Economics & Global Affairs

22 Items

Report

China's Carbon Emissions Report 2015

| May 2015

The magnitude and growing annual rate of growth of China's carbon emissions make this country the major driver of global carbon emissions and thus a key focus for efforts in emissions mitigations. This report presents independent data on China's carbon emissions from 1950–2012, and provides a basis to support mitigation efforts and China's low-carbon development plan.

Discussion Paper - Belfer Center for Science and International Affairs, Harvard Kennedy School

Falling Short: A Reality Check for Global LNG Exports

| December 19, 2014

In 2012, when many energy experts argued that oil production had peaked, Leonardo Maugeri published “Oil: The Next Revolution,” which forecast a glut of oil and collapsing prices in the next several years. His prediction proved prescient. Now, as analysts look past today’s oil-market drama to a near future of robust liquefied natural gas exports, Maugeri is again challenging conventional wisdom. The long-hoped-for and hyped-up gas market, he concludes, will disappoint.

“Falling Short: A Reality Check for Global LNG Exports” details the new findings by Maugeri, a former oil industry executive who is now an associate with the Geopolitics of Energy project at Harvard Kennedy School’s Belfer Center for Science and International Affairs.

Discussion Paper

Leapfrogging or Stalling Out? Electric Vehicles in China

| May 2014

China has ambitious goals for developing and deploying electric vehicles (EV). The stated intention is to “leapfrog” the auto industries of other countries and seize the emerging EV market. Since 2009, policies have included generous subsidies for consumers in certain locations, as well as strong pressure on local governments to purchase EVs. Yet four years into the program, progress has fallen far short of the intended targets. China has only about 40,000 EVs on the road, of which roughly 80% are public fleet vehicles such as buses and sanitation vehicles.

A coal mine near Hailar, northeastern Inner Mongolia Autonomous Region, China, 13 August 2005.

Herry Lawford Photo

Analysis & Opinions - The South China Morning Post

China's Coal Addiction a Threat to Its Energy Security

| May 14, 2014

"...[U]ntil now, Beijing's response to unmet energy demand has focused primarily on securing resources overseas, and building infrastructure for imports. China now generates more electricity from imported coal than from nuclear, wind and solar combined. Without a strong, coordinated policy shift, the country will depend on fuel imports for most of its energy consumption by the time it becomes a developed country."

Analysis & Opinions - The South China Morning Post

China Must Strengthen its Institutions Before Unleashing Market Forces

| November 19, 2013

"Although the country has successfully imported model environmental policies, it has yet to develop the complex institutional infrastructure needed to make them work, especially an independent judiciary, a capable bureaucracy, and effective co-operation between central and local governments."

The Shale Oil Boom: A U.S. Phenomenon

AP Images

Discussion Paper - Belfer Center for Science and International Affairs, Harvard Kennedy School

The Shale Oil Boom: A U.S. Phenomenon

| June 2013

A study just released by Belfer Center researcher Leonardo Maugeri finds that the shale oil revolution taking place in the United States could result in the tripling of shale oil output to five million barrels a day by 2017, likely making the U.S. the top oil producer in the world in just a few years. The study by Maugeri, a Roy Family Fellow working with the Belfer Center's Geopolitics of Energy project, looked at whether the surge in shale oil production is just a temporary bubble or an event capable of significantly altering the U.S.—and possibly global—energy outlook.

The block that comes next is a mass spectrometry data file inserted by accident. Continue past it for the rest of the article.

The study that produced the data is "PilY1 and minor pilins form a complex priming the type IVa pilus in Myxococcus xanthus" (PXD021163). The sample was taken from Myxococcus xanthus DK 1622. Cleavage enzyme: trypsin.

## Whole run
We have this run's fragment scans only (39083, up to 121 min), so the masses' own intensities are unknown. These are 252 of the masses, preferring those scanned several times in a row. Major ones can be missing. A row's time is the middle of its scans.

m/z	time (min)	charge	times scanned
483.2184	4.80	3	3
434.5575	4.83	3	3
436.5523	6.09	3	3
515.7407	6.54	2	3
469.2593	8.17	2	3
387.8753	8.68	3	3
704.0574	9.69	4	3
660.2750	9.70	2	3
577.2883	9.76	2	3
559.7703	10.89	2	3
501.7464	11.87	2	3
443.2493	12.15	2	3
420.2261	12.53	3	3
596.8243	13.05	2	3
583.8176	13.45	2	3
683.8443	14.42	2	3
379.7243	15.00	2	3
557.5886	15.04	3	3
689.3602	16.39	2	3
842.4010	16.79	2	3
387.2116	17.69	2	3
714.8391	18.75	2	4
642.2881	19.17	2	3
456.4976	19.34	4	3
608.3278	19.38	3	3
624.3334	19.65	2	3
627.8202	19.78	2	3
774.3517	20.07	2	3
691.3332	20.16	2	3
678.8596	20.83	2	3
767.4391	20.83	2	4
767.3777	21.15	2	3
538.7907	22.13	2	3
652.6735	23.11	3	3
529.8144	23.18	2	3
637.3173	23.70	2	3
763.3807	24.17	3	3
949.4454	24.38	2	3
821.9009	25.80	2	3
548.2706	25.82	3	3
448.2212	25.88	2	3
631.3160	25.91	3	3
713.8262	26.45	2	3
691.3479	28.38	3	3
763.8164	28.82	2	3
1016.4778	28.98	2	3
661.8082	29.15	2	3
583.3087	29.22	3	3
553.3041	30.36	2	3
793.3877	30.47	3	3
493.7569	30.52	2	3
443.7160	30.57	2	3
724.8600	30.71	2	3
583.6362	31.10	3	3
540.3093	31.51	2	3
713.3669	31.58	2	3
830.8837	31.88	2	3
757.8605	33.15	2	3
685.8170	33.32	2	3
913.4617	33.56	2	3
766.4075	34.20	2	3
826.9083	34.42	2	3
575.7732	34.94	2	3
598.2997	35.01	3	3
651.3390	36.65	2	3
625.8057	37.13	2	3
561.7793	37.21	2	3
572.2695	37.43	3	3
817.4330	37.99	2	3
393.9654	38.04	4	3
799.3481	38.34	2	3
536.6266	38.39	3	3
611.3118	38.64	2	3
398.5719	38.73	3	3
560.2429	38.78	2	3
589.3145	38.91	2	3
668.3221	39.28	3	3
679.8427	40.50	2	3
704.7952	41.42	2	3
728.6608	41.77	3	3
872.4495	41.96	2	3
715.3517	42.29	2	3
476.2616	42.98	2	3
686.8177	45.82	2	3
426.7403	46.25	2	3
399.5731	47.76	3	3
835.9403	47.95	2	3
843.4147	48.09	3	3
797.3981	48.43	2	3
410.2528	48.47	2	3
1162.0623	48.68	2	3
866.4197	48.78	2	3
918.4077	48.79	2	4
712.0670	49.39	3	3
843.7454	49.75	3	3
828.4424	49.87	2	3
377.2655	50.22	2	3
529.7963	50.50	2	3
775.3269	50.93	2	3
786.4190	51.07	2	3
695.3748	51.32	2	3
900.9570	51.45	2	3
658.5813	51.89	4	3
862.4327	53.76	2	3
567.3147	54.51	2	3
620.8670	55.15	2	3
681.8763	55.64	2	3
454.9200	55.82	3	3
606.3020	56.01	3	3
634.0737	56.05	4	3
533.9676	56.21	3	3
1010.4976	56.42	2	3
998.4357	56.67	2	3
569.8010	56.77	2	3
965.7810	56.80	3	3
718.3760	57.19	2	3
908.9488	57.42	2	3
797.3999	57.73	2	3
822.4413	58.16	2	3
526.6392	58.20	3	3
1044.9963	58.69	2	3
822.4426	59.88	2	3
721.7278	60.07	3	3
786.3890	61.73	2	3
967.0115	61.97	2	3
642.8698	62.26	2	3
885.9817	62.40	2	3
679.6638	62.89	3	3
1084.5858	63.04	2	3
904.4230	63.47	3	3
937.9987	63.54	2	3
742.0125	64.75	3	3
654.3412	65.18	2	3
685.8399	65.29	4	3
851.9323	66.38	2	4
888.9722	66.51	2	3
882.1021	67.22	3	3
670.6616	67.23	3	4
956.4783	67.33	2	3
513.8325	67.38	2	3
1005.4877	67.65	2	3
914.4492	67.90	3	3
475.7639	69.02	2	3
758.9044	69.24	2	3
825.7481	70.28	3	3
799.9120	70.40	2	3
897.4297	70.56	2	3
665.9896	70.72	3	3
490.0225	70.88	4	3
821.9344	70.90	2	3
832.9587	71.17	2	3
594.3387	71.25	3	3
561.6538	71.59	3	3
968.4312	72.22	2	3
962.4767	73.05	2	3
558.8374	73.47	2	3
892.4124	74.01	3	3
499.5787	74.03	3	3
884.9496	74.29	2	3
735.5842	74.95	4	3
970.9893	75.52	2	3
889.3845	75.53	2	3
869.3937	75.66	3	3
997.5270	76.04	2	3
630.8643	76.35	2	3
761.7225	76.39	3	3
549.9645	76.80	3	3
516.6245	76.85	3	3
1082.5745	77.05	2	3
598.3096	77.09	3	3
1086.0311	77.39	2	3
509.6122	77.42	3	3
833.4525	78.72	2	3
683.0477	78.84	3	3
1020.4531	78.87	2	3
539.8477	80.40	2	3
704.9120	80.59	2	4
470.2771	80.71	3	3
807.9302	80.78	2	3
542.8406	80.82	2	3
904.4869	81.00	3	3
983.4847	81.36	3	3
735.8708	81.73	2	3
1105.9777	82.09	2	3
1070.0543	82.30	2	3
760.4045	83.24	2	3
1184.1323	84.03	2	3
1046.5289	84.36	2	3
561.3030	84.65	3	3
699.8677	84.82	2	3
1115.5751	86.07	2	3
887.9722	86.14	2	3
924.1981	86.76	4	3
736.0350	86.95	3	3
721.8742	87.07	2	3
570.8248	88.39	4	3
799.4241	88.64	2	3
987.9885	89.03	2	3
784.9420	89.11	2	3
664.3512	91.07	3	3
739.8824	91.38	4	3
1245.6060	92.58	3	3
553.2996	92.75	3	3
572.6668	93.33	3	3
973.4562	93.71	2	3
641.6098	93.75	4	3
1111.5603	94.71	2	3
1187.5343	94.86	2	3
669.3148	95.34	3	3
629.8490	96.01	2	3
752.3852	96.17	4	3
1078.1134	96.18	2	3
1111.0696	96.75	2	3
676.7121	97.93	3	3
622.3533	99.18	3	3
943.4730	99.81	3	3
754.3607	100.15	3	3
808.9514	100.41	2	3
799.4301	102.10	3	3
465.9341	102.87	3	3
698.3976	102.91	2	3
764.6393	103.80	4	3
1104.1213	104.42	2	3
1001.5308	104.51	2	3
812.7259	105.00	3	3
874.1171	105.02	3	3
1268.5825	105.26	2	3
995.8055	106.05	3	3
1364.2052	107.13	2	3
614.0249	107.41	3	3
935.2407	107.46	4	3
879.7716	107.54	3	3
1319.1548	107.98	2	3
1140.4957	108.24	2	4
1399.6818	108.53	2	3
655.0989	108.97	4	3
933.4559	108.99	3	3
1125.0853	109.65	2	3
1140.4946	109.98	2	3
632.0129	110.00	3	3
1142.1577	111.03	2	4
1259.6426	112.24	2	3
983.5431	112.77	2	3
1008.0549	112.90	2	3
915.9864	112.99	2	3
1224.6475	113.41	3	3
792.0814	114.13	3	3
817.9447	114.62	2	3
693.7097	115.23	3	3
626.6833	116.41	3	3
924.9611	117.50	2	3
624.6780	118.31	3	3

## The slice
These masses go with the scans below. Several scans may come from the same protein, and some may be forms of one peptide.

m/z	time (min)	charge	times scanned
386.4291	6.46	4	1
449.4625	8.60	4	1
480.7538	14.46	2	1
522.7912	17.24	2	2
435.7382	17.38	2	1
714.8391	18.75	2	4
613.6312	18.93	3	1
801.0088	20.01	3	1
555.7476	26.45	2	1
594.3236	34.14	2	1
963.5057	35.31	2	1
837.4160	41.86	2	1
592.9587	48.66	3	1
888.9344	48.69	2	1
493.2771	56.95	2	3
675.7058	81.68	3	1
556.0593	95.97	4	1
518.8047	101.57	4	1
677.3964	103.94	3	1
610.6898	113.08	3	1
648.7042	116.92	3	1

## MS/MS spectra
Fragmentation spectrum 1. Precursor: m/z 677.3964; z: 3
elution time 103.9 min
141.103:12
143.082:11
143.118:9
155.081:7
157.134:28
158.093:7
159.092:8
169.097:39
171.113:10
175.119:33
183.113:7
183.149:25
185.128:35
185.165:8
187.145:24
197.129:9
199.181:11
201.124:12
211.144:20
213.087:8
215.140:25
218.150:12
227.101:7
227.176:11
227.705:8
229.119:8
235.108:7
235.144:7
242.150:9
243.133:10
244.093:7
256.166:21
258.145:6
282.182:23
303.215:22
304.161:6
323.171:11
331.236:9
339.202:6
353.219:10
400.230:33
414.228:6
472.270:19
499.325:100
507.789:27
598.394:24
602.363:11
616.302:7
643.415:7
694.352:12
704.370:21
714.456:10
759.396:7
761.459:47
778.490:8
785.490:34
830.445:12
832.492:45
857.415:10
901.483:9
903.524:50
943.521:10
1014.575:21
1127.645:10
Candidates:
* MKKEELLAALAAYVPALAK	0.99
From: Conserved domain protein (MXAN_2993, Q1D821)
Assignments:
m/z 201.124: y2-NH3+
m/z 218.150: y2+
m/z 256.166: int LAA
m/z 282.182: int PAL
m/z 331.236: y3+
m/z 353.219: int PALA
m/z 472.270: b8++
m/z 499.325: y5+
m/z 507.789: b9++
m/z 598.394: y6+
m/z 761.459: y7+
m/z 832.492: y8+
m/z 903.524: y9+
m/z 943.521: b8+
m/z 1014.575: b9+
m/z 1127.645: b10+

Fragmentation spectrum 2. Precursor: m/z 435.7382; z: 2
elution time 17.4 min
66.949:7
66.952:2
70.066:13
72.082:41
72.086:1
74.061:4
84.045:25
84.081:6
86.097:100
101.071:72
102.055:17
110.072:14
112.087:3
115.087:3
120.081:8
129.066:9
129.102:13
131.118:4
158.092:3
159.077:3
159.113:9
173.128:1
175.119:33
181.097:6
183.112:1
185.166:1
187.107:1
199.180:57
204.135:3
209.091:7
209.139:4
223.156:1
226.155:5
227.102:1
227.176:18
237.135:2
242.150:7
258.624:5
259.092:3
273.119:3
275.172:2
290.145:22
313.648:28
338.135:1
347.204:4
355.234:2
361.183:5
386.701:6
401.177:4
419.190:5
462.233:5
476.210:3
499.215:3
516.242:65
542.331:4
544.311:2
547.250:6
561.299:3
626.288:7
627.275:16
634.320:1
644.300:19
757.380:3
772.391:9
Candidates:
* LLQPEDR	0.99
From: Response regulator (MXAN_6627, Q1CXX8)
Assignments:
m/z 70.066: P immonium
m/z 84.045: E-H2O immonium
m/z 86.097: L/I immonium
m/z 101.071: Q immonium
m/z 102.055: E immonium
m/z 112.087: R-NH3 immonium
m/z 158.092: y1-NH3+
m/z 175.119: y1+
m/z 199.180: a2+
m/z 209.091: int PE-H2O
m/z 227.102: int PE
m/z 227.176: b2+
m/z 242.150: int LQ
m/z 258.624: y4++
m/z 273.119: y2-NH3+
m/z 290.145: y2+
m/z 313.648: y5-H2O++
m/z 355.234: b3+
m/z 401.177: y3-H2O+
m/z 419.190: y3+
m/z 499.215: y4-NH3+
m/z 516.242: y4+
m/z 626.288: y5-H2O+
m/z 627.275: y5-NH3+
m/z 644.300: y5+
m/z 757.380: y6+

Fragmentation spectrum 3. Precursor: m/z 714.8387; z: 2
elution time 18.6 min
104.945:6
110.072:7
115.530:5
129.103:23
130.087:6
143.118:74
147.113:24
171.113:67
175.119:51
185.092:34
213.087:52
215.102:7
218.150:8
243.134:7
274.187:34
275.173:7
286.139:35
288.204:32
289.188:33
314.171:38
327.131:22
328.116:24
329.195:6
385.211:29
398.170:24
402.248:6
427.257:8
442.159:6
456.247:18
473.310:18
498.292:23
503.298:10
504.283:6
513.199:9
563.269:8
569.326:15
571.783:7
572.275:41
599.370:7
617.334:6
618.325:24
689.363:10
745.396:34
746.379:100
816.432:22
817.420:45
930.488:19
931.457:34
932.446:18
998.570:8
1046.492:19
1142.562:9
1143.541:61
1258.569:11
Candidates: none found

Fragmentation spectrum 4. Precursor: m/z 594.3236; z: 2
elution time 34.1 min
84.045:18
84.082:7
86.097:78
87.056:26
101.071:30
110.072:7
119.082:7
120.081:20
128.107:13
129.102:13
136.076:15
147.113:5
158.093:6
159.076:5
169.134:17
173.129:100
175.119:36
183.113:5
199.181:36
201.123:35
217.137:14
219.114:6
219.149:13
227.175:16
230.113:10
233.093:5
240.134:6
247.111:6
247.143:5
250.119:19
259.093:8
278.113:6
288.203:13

Drax Power Station in the Vale of York, where the Government devised plans for the future of coal-fired power stations and the technology which could be used to massively cut their emissions.

AP Photo/John Giles

Discussion Paper

"Post-Durban Climate Policy Architecture Based on Linkage of Cap-and-Trade Systems"

| July 2012

The outcome of the December 2011 United Nations climate negotiations in Durban, South Africa, provides an important new opportunity to move toward an international climate policy architecture that is capable of delivering broad international participation and significant global CO2 emissions reductions at reasonable cost. This paper addresses an important component of potential climate policy architecture for the post-Durban era: links among independent tradable permit systems for greenhouse gases.

An oil pump jack in Santa Maria, California, a three-story humming contraption struck residents as a mere curiosity until someone uttered the petroleum industry's dirty word: fracking.

AP Photo/Jae C. Hong

Discussion Paper

North American Oil and Gas Reserves: Prospects and Policy

| July 2012

Expanding estimates of North America’s supply of accessible shale gas, and more recently, shale oil, have been trumpeted in many circles as the most significant energy resource development since the oil boom in Texas in the late 1920s. How large are these resources? What challenges will need to be overcome if their potential is to be realized? How will they impact U.S. energy policy?

To address these questions, the Belfer Center for Science and International Affairs and two of its programs ― the Environment and Natural Resources Program and the Geopolitics of Energy Project ― convened a group of experts from business, government, and academia on May 1, 2012, in Cambridge, Massachusetts. The following report summarizes the major issues discussed at this workshop. Since the discussions were off-the-record, no comments are attributed to any individual. Rather, this report attempts to summarize the arguments on all sides of the issues.